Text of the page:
Security Risk Assessment for Ajax Essay

  • Length: 5 pages
  • Sources: 3
  • Subject: Business
  • Type: Essay
  • Paper: #52418946

Excerpt from Essay :

This is a separate problem from the system being hacked. Managers may also be far too unaware of the ease in which cellphone networks can be hacked (Hacker Cracks T-Mobile Network). Certainly being aware of the ways in which cellphone and other electronic systems can be hacked or infiltrated in other ways. Such technical attacks can be relatively more easily addressed. Hacking is nearly as old as computer technology itself -- and thus so are anti-hacking measures. Like the constant battle to evolve faster between antibiotics and bacteria, hackers and security specialists are in a similar battle to get ahead of each other. But such measures will not address in any way the problem outlines above of how to know who is in possession of the mobile devices at any given time.

Solutions to Ajax's organizational risks

The primary way in which to remedy the potential organizational problems outlined above is to consider the ways in which certain working conditions have habitually created the potential for workers to be disloyal to their employers as well as to the customers or clients of their employers. In short, the conditions that are inclined to push employees into acts of disloyalty include the following:

1. When workers are given to much work to accomplish within their established work hours. There are two standard types of work overload. The first is when "they have the impression that they are working under pressure and have too much work to do in too short a time. This form of overload has been much more common for the last few years as many organizations have slashed jobs" (Organizational risk factors). This risk factor may well be present for the Ajax couriers.

The second major form of overwork is "qualitative work overload." This arises "when they feel that they are unable to perform their tasks because they lack the knowledge or skills needed." This form of work overload seems less likely to occur in this case, but if it is present it can be remedied if workers "have a degree of control over the demands made on them" (Organizational risk factors).

2. Too little work. While this seems counterintuitive, workers can be as stressed by too little work (which is another way to describe boredom) as by too much.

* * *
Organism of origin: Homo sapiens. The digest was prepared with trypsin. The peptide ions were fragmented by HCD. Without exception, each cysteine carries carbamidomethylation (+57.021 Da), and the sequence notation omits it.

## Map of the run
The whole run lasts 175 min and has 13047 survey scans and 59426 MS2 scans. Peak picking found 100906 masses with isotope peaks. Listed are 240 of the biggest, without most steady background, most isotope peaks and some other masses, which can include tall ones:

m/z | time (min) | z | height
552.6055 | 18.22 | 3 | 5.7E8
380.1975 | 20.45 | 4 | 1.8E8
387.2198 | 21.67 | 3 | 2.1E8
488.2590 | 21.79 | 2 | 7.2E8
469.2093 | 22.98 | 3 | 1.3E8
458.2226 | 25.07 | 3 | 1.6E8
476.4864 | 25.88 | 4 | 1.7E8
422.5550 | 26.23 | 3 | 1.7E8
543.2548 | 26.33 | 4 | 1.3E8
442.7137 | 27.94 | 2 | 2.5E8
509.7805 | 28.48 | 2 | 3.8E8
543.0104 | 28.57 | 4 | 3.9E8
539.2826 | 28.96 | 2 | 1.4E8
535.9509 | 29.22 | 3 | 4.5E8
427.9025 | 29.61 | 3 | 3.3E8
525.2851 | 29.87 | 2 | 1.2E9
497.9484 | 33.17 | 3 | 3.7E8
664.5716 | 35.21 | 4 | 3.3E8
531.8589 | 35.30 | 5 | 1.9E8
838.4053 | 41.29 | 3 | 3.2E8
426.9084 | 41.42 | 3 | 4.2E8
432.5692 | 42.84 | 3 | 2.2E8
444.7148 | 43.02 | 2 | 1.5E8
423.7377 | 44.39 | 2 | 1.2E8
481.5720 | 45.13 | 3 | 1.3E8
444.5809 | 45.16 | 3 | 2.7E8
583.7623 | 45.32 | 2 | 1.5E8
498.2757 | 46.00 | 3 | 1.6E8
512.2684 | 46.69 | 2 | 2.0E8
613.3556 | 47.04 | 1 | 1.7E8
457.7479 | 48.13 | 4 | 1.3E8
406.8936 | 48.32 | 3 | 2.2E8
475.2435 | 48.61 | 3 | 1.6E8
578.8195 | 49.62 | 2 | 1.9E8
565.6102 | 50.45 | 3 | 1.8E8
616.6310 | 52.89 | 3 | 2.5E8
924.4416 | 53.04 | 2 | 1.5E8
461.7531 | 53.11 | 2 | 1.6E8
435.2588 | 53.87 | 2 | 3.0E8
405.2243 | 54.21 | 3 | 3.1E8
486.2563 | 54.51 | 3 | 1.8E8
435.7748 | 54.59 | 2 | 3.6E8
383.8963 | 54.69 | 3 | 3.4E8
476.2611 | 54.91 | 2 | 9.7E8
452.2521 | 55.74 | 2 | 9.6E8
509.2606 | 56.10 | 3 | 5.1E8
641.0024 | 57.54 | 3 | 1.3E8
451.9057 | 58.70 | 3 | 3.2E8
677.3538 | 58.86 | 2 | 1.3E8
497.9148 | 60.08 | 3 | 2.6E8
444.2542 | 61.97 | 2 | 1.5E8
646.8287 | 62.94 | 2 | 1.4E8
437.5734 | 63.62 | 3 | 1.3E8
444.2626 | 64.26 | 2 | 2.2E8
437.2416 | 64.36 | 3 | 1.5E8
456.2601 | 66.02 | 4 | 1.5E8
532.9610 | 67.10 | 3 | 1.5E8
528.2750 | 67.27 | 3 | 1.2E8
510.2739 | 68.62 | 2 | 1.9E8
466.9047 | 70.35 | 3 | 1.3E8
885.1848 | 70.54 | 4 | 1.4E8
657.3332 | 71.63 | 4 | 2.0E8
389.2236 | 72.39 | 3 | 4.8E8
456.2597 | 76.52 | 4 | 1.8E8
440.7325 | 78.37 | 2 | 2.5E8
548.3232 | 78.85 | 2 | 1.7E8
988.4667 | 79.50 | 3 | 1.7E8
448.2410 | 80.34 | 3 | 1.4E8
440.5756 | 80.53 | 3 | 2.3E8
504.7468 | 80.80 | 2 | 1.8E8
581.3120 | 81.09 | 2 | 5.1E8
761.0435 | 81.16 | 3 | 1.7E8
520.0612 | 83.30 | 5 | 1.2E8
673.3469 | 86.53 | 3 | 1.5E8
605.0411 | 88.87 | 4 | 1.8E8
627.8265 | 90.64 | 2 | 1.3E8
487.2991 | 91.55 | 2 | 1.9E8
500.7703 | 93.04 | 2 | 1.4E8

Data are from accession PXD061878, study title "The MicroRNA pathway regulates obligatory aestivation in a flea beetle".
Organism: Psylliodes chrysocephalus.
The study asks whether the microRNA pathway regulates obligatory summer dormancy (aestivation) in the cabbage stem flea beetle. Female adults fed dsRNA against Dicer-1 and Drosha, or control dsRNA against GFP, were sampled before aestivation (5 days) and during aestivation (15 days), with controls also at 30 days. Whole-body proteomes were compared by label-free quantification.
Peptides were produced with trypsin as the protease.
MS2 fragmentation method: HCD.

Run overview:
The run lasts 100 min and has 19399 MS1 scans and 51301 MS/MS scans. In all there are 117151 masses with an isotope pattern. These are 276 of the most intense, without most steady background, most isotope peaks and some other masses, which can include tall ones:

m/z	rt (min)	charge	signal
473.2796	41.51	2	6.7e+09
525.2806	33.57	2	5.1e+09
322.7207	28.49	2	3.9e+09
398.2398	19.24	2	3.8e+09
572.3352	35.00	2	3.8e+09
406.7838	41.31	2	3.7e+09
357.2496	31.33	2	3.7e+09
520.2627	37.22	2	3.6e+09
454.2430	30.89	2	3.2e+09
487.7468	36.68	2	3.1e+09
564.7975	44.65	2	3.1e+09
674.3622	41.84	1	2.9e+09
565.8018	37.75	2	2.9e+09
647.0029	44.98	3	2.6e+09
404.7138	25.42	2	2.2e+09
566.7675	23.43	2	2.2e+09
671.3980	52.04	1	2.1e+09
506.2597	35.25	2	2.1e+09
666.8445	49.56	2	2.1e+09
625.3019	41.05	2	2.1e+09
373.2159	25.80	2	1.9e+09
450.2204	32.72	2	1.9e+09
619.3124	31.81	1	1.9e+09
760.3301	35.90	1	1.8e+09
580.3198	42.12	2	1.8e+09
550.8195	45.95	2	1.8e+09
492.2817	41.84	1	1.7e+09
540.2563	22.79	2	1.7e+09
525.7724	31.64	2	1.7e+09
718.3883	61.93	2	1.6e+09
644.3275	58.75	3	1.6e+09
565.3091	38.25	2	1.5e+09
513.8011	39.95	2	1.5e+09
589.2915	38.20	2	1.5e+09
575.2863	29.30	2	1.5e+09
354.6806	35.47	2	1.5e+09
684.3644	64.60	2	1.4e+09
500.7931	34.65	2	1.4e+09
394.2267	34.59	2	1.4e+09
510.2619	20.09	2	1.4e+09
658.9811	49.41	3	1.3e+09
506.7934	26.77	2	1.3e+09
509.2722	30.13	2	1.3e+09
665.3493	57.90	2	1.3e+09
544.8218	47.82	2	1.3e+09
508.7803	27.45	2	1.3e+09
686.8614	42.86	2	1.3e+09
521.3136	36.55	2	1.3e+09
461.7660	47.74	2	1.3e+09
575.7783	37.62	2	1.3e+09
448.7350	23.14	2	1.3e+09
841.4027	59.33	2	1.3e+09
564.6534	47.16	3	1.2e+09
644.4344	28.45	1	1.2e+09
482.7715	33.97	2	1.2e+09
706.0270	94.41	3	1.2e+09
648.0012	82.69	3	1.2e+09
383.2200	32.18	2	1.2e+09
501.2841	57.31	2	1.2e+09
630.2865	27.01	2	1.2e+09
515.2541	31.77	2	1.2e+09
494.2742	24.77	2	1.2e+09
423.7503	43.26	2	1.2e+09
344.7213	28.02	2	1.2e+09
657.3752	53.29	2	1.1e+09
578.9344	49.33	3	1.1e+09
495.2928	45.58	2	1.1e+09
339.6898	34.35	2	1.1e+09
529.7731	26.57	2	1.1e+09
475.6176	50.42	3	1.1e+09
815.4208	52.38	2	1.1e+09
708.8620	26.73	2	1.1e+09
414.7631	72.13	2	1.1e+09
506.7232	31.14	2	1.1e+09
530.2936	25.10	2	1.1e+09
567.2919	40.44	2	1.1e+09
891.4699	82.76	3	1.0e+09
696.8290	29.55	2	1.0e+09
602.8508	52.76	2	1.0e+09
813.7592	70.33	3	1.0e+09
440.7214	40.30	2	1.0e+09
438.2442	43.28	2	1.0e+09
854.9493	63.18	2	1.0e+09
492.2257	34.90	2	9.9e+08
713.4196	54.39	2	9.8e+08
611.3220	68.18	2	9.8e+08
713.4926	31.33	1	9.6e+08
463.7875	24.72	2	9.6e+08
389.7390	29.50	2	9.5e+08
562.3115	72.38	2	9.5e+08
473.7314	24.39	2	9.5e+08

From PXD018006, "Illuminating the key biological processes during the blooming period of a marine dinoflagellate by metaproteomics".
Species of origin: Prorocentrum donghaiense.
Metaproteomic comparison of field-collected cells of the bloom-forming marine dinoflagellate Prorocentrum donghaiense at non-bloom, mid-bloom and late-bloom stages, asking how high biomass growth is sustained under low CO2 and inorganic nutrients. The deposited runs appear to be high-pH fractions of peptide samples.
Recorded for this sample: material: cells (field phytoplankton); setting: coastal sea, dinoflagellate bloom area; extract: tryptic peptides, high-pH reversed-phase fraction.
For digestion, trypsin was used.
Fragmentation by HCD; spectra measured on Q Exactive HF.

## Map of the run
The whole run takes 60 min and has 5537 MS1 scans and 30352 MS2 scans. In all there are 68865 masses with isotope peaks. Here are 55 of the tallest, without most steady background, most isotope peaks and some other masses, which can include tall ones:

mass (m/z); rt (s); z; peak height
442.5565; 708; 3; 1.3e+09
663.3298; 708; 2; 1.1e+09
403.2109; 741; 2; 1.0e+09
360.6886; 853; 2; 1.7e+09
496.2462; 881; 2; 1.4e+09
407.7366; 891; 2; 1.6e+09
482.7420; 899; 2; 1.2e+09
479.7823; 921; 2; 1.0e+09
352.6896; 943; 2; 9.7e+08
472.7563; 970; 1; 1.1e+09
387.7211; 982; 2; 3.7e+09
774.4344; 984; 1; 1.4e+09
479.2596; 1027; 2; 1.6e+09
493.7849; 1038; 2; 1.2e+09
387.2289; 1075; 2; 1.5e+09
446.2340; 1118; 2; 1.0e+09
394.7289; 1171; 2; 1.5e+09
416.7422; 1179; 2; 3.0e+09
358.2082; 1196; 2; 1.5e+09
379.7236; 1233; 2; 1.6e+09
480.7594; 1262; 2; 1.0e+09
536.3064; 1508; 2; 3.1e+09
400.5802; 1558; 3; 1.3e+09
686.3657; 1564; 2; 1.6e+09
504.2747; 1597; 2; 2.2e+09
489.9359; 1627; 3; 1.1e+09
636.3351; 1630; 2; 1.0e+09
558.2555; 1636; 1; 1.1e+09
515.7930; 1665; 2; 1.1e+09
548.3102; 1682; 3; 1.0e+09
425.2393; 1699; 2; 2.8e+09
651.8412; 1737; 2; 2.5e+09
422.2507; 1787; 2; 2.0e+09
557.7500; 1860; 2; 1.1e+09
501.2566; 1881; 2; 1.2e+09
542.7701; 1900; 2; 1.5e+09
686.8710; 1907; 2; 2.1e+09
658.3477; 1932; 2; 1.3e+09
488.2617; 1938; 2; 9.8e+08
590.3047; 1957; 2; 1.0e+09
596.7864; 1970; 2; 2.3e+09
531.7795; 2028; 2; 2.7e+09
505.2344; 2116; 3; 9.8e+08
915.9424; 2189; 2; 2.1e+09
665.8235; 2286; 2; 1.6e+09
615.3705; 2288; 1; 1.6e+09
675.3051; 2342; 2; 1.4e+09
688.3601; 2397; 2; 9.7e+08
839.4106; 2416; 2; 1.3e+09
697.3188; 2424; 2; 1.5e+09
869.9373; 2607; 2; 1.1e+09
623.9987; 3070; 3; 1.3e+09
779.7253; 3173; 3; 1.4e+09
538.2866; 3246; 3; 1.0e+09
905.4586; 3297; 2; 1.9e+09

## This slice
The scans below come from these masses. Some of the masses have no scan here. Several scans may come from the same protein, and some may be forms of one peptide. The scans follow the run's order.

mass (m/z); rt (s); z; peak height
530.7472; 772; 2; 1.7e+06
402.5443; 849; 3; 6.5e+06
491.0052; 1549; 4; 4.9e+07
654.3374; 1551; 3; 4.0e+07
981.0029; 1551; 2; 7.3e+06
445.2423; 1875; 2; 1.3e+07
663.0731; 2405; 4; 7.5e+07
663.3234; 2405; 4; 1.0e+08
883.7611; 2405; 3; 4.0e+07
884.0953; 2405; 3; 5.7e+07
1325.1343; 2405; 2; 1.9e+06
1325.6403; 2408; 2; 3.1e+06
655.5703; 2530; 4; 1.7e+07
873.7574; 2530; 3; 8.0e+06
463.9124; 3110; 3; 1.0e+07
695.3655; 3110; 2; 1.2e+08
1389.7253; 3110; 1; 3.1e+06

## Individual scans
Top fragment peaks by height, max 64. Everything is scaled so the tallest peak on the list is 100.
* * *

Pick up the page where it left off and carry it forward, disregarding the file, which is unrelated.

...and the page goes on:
Providing a work environment in which 1) Workers are reasonably compensated; 2) they are not stressed by over-work; 3) workers are not bored by being under-utilized; 4) workers are given an appropriate amount of freedom and authority; 5) workers are encouraged to feel that they have a real stake in the company through a profit-sharing or stock-option program will be one in which the organizational risks from employee actions will b e substantially minimized.

Reducing technical risk

The primary technical risk identified above is that there is no security check in the current system for who has the mobile devices. In the current system, the devices could well have been in the possession of the worker's roommate while the worker slept off a hangover -- or even in the possession of an employee of a rival company. The simplest way to reduce this technical risk is to have each mobile device incorporate a biometric security device such as a fingerprint recognition system or an iris scanning device. In this way, if each employee were required to check in at regular intervals with the biometric device, Ajax managers would be assured that the device was in the possession of the correct employee.

Of course, such a biometric system is likely to make employees feel distrusted and so might prompt them to try to bypass the system. This is a reminder of one of the most important axioms of security risk management: Organizational risks are generally the most potentially dangerous and must be addressed first and most pervasively.


Hacker Cracks T-Mobile Network. (2005, January 13). The Boston Globe. Retrieved from Http://

Kahneman, D. & Lovallo, D. Timid choices and bold forecasts: A cognitive perspective on risk taking. Management science 39(1): 17-31.

Organizational Risk Factors, retrieved 22 March 2010 from

Cite This Essay:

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